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Washington, D.C. — A quarter of all students are Latinx, but less than 8 percent of the nation’s teaching workforce identify as such. Today, the Center for American Progress released new state-by-state figures showing that there is a Latinx teacher diversity gap in 40 of the 41 states with available data. In fact, the teacher diversity gap is larger for Latinx students than for other ethnic minority groups, and now the careers of tens of thousands of DACAmented teachers—and the education of hundreds of thousands of students—hang in the balance.
The states with the largest Latinx gap—California, Nevada, Arizona, and Texas—are also the states with the largest percentage of Latinx students. Teacher diversity, however, is becoming increasingly important in rural areas with fast-growing Latinx communities where diverse teaching workforces are extremely low.
“The benefits of teacher diversity are clear, yet too many Latinx students with unique cultural and linguistic needs rarely encounter teachers who share and understand their ethnic background,” said Sarah Shapiro, research assistant for K-12 Education at the Center for American Progress. “Diversifying the teacher workforce is critical for improving educational outcomes for Latinx students, in addition to supporting students of color. We must improve the Latinx educational pipeline by increasing financial aid for Latinxs in college and teaching credential programs and provide new avenues for alternative certification, not threaten, the DACAmented teachers now at risk of deportation.”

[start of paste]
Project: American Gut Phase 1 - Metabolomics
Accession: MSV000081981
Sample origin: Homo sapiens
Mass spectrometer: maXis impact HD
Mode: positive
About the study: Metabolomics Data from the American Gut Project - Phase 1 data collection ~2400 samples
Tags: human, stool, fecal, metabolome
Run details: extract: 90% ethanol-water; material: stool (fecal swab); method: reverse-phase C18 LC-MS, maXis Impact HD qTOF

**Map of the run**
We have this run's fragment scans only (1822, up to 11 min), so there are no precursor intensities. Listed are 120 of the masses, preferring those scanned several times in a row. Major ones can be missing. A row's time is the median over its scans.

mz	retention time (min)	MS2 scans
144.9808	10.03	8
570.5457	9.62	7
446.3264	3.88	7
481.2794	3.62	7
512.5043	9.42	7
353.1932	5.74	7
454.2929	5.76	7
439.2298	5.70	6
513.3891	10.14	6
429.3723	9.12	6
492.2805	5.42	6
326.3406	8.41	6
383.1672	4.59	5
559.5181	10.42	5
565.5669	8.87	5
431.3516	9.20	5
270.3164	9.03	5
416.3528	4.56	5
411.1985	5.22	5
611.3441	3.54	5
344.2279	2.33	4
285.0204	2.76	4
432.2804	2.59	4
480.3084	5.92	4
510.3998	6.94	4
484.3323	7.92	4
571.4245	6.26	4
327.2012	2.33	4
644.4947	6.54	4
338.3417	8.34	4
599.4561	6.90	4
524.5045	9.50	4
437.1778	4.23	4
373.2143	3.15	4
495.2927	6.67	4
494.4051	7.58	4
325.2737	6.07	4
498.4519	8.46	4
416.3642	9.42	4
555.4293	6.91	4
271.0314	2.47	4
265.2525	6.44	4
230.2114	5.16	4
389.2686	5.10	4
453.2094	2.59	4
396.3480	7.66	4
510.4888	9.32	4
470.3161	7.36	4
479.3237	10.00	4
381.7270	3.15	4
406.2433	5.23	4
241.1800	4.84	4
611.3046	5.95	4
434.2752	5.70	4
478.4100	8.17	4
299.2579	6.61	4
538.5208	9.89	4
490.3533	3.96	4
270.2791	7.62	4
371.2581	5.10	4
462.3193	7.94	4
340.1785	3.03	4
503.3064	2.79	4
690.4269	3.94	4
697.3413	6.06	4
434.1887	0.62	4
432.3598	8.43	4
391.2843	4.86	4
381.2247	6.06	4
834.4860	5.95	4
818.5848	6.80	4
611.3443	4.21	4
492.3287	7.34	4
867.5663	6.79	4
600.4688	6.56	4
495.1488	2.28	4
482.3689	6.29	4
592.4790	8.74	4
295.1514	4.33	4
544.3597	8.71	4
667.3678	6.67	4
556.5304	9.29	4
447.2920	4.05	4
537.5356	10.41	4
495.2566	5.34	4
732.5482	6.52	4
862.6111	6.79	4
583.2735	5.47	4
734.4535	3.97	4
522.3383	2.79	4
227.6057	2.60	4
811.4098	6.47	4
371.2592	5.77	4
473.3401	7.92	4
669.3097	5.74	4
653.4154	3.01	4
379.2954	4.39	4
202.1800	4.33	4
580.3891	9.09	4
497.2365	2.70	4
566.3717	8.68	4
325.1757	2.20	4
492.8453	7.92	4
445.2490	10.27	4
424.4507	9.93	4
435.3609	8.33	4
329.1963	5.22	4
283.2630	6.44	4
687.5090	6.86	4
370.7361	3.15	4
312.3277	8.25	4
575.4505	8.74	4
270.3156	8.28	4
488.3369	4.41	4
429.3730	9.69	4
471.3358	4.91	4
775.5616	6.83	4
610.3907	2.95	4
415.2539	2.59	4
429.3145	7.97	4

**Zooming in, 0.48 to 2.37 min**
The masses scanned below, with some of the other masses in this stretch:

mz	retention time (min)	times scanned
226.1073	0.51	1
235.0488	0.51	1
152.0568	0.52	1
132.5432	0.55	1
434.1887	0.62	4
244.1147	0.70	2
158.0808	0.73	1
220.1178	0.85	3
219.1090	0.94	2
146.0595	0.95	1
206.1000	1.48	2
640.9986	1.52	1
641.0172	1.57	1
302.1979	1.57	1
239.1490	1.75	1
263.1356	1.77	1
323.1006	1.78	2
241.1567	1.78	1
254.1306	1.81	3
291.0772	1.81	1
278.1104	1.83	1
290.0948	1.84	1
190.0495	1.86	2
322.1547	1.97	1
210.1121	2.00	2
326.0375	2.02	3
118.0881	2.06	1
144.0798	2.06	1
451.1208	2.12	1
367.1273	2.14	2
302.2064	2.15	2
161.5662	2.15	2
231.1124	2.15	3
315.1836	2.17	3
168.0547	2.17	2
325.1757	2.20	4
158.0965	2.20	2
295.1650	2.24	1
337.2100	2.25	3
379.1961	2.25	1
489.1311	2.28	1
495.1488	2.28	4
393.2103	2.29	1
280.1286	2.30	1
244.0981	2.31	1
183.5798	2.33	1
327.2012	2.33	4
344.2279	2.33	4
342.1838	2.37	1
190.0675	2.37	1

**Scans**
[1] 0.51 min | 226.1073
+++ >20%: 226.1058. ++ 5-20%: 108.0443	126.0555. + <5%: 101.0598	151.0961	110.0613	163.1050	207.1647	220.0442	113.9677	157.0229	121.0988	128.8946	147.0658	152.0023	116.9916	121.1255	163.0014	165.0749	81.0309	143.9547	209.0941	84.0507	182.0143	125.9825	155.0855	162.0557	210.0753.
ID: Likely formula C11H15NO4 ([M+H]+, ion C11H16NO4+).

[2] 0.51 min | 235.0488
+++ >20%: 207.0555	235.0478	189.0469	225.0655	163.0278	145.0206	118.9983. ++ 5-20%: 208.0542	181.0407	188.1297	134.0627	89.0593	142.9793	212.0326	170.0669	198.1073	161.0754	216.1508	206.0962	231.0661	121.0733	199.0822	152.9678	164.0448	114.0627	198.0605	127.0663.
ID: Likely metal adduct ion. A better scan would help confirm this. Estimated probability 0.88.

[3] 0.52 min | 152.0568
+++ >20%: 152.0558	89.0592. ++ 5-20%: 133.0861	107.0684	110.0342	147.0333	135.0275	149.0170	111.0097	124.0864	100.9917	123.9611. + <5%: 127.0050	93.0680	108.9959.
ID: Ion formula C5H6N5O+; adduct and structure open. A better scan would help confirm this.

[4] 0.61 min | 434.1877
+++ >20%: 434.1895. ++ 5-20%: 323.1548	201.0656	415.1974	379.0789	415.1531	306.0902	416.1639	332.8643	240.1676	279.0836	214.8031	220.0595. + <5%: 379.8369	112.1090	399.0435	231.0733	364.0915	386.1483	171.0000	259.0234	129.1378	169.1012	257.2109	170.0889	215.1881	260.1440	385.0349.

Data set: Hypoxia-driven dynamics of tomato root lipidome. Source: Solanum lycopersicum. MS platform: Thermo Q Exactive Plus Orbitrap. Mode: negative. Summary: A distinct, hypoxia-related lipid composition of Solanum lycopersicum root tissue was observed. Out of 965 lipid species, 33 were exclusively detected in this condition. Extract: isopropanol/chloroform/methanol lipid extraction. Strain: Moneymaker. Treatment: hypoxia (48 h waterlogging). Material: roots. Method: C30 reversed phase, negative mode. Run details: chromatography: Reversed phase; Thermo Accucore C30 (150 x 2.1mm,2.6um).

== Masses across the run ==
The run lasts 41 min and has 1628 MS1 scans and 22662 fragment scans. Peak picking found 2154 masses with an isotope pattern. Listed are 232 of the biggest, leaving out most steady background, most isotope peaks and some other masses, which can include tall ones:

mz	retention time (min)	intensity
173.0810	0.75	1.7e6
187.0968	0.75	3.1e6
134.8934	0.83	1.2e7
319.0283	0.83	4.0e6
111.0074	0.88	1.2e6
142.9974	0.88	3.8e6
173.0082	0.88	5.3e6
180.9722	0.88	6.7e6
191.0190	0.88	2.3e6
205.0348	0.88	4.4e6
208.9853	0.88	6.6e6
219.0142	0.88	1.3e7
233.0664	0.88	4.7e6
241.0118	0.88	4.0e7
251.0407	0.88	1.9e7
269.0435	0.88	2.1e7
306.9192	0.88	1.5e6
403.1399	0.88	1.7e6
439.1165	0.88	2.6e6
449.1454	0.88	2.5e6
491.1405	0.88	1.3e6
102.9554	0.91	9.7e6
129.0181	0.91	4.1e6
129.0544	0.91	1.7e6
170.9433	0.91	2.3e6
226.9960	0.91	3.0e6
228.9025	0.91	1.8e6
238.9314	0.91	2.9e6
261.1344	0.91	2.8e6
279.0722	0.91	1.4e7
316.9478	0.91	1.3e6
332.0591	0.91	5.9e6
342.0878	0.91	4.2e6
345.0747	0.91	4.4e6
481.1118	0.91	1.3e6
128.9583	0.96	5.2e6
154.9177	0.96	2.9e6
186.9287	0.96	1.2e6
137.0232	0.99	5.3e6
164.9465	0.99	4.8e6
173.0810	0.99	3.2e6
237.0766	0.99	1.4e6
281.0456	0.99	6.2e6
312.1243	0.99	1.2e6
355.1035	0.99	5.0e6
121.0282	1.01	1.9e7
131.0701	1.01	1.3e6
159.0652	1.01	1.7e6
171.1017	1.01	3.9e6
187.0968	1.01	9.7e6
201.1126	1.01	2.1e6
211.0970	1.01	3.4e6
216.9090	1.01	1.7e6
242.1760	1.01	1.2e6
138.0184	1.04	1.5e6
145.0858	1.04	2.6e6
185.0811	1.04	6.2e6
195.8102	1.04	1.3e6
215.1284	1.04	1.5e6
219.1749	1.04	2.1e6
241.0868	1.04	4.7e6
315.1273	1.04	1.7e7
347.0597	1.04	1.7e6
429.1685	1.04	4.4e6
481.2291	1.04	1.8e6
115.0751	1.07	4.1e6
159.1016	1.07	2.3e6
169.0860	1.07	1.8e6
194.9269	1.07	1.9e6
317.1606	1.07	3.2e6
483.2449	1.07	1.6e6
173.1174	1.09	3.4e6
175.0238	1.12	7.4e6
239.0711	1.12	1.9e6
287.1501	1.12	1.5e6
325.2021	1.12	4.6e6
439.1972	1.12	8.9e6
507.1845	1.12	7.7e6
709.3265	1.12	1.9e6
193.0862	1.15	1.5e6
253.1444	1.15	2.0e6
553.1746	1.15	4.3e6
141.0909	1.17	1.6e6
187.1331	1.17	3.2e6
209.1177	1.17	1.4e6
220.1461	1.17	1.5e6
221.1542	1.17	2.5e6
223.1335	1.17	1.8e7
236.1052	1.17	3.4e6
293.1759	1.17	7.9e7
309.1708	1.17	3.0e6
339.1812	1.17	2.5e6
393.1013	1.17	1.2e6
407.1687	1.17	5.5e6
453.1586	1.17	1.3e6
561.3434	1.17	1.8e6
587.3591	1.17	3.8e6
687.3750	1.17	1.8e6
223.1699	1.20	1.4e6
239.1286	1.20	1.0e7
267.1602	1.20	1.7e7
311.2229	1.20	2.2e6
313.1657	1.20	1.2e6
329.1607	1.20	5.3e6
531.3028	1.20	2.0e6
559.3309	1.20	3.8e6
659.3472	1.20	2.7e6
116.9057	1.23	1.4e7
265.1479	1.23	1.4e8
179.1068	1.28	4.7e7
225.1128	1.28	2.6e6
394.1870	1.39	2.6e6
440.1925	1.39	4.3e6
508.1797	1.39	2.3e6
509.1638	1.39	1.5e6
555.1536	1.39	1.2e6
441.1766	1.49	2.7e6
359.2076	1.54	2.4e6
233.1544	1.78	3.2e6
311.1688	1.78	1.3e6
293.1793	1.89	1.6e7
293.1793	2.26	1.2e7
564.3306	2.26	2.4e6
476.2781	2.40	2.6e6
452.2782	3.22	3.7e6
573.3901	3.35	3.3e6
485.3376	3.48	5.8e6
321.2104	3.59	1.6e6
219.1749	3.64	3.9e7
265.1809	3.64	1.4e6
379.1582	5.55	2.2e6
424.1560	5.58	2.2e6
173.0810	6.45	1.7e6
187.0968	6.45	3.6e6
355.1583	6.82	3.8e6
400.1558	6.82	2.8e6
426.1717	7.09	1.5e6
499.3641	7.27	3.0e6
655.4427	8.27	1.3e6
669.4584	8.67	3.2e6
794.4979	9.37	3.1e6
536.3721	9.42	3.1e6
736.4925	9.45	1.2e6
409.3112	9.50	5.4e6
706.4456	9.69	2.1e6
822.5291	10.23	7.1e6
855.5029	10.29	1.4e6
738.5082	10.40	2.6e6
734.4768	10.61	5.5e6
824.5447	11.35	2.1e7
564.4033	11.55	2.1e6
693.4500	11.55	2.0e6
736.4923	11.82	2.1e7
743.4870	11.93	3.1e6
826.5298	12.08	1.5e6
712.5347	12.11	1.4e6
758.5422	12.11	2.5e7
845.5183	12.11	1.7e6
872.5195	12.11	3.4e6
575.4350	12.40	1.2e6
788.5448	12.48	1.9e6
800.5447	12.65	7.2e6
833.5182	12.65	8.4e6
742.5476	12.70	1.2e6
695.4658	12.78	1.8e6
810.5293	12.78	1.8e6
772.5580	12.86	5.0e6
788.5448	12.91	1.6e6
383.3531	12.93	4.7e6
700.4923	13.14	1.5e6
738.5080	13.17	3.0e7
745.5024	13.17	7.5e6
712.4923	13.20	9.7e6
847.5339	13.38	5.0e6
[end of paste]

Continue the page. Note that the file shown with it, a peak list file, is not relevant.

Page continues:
“Latinx students are the largest minority group in American schools, yet they rarely have a chance to be taught by someone from their community,” said Lisette Partelow, director of K-12 Strategic Initiatives at CAP. “We can and must do more to recruit, develop, and retain Latinx teachers as an important strategy for improving the educational outcomes and attainment of all students. In addition to permanent protections for DACAmented teachers, reducing the debt burden of prospective Latinx teachers and continuing to recruit Latinx teachers to high-quality alternative certification programs can help increase the number of Latinx teachers.”
Yet, systematic educational achievement barriers, compounded by the Trump administration’s rescinding of DACA and drastic proposed cuts to federal education spending, will exacerbate an already pressing problem—the shortage of Latinx teachers in our schools—and continue to keep teachers of color out of the classroom.
This paper provides the following policy recommendations for increasing the number of Latinx teachers:
- Pass a clean Dream Act
- Increase federal funding to attract more Latinx students to education colleges
- Attract Latinx students to high quality alternative certification
Click here to read “The Latinx Teacher Diversity Gap is Large and Growing: Here’s How to Fix It” by Sarah Shapiro and Lisette Partelow
For more information on this topic or to speak with an expert, please contact Rafael J. Medina at firstname.lastname@example.org or 202-748-5313.